Drewry, a U.K.-based analyst, reported two percent year-over-year growth in global semiconductor sales in November, the first increase in 16 months.
The finding is important because the semiconductor sector has been a long-term reliable indicator of air cargo volumes. Drewry, a container shipping consultant that also now analyzes airfreight rates, takes the upturn as a sign of tentative recovery in airfreight demand.
However, airfreight rates slipped in December as the trade returned to business-as-usual following the volume boost from earlier technology product launches, according to Drewry’s monthly Sea + Air Shipper Insight report.
A price index that averages rates on 21 east-west trade lanes between Asia, Europe and North America fell by 1.4 points from November to a figure of 110.8 in December, ending four consecutive months of gains.
Research manager Simon Heaney said, “Drewry expects pricing on routes out of Asia to decline further in January, though the impact will be softened by an uptick in demand levels in advance of Chinese New Year.”
Air cargo demand could also see a temporary boost at the expense of the ocean market. With ocean currently facing capacity issues such as the looming threat of strike action at U.S. ports and carriers canceling voyages, shippers of higher-value goods may return to air transportation.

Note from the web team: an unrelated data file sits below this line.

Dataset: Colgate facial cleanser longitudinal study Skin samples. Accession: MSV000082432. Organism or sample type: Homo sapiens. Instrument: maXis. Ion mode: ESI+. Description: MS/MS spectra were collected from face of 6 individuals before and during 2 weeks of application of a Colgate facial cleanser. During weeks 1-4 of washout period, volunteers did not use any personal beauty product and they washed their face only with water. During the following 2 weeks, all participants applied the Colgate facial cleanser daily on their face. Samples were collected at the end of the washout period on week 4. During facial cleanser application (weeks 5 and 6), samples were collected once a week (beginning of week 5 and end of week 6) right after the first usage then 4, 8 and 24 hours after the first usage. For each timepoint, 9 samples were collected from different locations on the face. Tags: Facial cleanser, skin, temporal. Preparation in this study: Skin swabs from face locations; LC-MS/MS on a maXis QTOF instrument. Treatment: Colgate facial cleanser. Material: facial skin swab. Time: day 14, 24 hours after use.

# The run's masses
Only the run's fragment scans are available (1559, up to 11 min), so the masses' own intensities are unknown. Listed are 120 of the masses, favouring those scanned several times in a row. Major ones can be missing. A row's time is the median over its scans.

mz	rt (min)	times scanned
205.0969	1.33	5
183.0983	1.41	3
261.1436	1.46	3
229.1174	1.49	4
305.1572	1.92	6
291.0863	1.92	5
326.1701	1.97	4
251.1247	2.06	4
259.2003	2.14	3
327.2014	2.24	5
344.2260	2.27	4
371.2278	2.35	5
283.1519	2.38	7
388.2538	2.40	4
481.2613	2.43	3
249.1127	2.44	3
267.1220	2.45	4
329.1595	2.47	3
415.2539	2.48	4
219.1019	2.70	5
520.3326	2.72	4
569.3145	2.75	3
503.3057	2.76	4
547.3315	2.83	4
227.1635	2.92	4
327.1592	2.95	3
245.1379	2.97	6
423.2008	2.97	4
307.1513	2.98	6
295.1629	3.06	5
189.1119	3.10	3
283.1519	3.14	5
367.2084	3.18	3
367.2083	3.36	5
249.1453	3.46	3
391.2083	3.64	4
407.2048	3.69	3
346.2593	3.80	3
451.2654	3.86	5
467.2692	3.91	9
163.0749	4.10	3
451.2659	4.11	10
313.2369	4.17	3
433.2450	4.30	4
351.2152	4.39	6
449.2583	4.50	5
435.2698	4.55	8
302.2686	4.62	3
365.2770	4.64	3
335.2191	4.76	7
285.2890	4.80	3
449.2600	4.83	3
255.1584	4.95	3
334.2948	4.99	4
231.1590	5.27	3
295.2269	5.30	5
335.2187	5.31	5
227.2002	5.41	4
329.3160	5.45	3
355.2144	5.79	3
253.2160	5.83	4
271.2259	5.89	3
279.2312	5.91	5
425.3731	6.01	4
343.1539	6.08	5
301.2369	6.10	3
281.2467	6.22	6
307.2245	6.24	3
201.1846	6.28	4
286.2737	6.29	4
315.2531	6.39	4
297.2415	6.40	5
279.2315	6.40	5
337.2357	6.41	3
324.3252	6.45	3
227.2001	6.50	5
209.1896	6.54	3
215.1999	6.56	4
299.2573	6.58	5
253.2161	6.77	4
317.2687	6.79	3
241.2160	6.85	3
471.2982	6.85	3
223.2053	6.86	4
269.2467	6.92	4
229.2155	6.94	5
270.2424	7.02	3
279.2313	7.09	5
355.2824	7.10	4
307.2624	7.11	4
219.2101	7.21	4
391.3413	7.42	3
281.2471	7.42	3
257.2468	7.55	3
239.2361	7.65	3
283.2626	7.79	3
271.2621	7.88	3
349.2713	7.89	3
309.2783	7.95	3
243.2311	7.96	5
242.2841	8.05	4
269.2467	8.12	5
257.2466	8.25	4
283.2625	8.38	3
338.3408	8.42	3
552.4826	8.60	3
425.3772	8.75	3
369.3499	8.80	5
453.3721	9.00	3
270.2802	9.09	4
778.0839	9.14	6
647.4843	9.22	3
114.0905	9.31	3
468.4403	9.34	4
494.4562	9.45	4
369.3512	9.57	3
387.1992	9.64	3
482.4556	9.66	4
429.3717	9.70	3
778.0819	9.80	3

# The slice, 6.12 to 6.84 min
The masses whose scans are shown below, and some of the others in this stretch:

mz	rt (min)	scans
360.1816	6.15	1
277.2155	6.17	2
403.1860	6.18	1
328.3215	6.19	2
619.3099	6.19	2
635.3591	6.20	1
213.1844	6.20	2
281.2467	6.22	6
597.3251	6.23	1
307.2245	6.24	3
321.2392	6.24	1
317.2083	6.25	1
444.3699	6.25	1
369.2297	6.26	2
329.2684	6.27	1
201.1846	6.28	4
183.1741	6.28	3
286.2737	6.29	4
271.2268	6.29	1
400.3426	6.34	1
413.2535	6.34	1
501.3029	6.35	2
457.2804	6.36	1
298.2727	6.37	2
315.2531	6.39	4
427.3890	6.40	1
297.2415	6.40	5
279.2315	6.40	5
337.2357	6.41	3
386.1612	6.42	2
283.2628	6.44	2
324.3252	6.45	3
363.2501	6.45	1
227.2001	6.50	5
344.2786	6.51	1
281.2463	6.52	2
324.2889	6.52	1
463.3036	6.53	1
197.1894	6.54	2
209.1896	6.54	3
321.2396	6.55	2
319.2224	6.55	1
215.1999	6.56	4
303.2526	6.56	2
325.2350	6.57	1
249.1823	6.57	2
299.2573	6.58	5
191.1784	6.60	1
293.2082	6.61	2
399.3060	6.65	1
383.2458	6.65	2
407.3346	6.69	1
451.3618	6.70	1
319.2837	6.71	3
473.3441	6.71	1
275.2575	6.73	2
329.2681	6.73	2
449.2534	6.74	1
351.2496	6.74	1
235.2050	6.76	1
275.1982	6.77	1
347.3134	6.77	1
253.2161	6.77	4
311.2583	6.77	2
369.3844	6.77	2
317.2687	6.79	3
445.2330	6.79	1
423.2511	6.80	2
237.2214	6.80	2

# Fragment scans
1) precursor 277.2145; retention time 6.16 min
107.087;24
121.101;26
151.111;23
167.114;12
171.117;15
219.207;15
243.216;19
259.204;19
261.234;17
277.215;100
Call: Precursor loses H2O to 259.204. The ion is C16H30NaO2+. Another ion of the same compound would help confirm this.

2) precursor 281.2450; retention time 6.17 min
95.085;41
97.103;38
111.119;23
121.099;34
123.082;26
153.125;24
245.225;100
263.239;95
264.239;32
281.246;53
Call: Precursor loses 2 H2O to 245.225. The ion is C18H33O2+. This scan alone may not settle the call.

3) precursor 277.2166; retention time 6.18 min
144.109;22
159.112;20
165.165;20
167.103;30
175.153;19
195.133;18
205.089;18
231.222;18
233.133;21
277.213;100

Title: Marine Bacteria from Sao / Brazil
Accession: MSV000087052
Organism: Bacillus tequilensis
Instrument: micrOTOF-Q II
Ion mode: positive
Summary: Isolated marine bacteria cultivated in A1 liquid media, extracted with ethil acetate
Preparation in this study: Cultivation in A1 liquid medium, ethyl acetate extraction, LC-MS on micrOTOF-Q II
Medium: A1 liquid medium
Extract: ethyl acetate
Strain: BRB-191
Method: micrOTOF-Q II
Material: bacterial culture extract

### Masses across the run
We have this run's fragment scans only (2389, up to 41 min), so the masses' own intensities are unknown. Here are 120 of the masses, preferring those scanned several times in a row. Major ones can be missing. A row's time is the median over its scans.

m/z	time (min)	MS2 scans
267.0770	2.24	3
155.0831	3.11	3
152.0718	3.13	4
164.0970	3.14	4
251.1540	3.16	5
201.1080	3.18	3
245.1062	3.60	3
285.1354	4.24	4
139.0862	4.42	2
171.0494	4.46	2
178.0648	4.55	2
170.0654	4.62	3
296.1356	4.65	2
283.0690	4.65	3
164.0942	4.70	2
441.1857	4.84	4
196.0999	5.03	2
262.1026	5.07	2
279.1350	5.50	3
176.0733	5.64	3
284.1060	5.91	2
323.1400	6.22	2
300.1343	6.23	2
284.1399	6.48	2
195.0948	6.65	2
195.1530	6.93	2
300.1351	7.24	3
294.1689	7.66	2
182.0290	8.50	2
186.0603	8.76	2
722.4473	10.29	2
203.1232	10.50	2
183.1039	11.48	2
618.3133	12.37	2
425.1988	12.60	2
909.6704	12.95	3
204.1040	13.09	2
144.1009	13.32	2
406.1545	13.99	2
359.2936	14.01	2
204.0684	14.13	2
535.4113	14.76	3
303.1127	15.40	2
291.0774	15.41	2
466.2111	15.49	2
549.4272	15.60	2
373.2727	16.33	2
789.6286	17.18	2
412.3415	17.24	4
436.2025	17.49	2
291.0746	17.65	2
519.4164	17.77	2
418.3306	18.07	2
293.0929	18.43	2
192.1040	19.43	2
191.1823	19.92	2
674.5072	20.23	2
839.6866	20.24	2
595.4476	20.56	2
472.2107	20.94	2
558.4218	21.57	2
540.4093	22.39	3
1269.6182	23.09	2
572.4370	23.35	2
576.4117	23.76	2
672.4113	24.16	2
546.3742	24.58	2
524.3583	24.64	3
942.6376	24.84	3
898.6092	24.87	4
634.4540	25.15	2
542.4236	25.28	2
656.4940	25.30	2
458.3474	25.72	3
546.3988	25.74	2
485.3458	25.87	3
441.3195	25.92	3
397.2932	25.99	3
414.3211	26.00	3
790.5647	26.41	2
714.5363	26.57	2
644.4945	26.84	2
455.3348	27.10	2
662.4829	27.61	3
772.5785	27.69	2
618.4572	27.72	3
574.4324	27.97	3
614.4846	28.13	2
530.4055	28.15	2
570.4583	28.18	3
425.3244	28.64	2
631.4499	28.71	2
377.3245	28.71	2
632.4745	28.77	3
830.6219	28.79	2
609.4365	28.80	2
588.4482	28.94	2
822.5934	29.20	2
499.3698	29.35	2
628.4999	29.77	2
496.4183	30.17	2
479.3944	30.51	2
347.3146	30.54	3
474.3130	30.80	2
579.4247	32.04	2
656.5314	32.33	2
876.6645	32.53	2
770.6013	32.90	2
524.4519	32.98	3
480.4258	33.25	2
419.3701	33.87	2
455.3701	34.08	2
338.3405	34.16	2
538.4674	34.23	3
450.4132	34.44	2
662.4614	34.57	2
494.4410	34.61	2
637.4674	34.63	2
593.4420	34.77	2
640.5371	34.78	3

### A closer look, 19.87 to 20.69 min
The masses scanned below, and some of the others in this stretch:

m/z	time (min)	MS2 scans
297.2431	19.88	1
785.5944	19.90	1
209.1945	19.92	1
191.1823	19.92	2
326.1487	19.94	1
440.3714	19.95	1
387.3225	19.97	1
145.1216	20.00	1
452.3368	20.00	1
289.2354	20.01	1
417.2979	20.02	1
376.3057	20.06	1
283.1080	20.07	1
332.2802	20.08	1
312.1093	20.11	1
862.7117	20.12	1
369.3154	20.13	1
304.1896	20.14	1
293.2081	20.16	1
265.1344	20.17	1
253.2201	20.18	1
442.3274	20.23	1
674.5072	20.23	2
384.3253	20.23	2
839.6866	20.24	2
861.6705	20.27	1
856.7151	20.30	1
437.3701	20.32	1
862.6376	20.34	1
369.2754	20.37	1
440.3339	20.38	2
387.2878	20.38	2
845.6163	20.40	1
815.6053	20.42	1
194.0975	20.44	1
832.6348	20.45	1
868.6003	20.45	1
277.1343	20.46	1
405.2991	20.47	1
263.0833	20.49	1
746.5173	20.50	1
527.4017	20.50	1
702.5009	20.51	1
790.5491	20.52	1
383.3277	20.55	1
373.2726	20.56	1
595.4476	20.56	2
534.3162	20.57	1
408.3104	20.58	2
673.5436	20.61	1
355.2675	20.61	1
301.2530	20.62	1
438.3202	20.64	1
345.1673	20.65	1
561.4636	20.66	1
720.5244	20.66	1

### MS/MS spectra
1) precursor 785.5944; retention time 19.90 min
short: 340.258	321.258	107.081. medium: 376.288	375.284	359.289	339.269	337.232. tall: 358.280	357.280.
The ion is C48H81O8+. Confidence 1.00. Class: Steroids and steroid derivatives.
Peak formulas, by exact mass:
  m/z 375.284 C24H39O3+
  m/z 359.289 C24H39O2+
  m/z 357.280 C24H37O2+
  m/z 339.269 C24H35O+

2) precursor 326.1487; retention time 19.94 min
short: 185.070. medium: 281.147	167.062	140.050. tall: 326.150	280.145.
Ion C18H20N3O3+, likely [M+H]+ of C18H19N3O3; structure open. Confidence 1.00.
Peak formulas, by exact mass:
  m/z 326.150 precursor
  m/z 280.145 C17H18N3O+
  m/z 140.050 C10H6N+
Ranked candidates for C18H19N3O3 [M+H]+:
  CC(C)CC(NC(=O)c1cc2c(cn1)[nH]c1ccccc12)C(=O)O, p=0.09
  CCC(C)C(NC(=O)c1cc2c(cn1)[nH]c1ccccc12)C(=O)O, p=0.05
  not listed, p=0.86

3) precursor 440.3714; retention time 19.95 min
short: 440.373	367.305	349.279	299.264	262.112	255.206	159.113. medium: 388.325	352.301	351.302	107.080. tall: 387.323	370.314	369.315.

Demand growth for air cargo has lagged behind ocean, which Drewry believes is due to a combination of shippers having access to better IT systems, leaner inventory strategies and greater faith in liner service reliability.
The fall in airfreight pricing and a corresponding rise in container shipping rates sent Drewry’s east-west airfreight price multiplier down 1.3 points to 11.8 in December. The multiplier measures the relative cost of shipping by air and sea.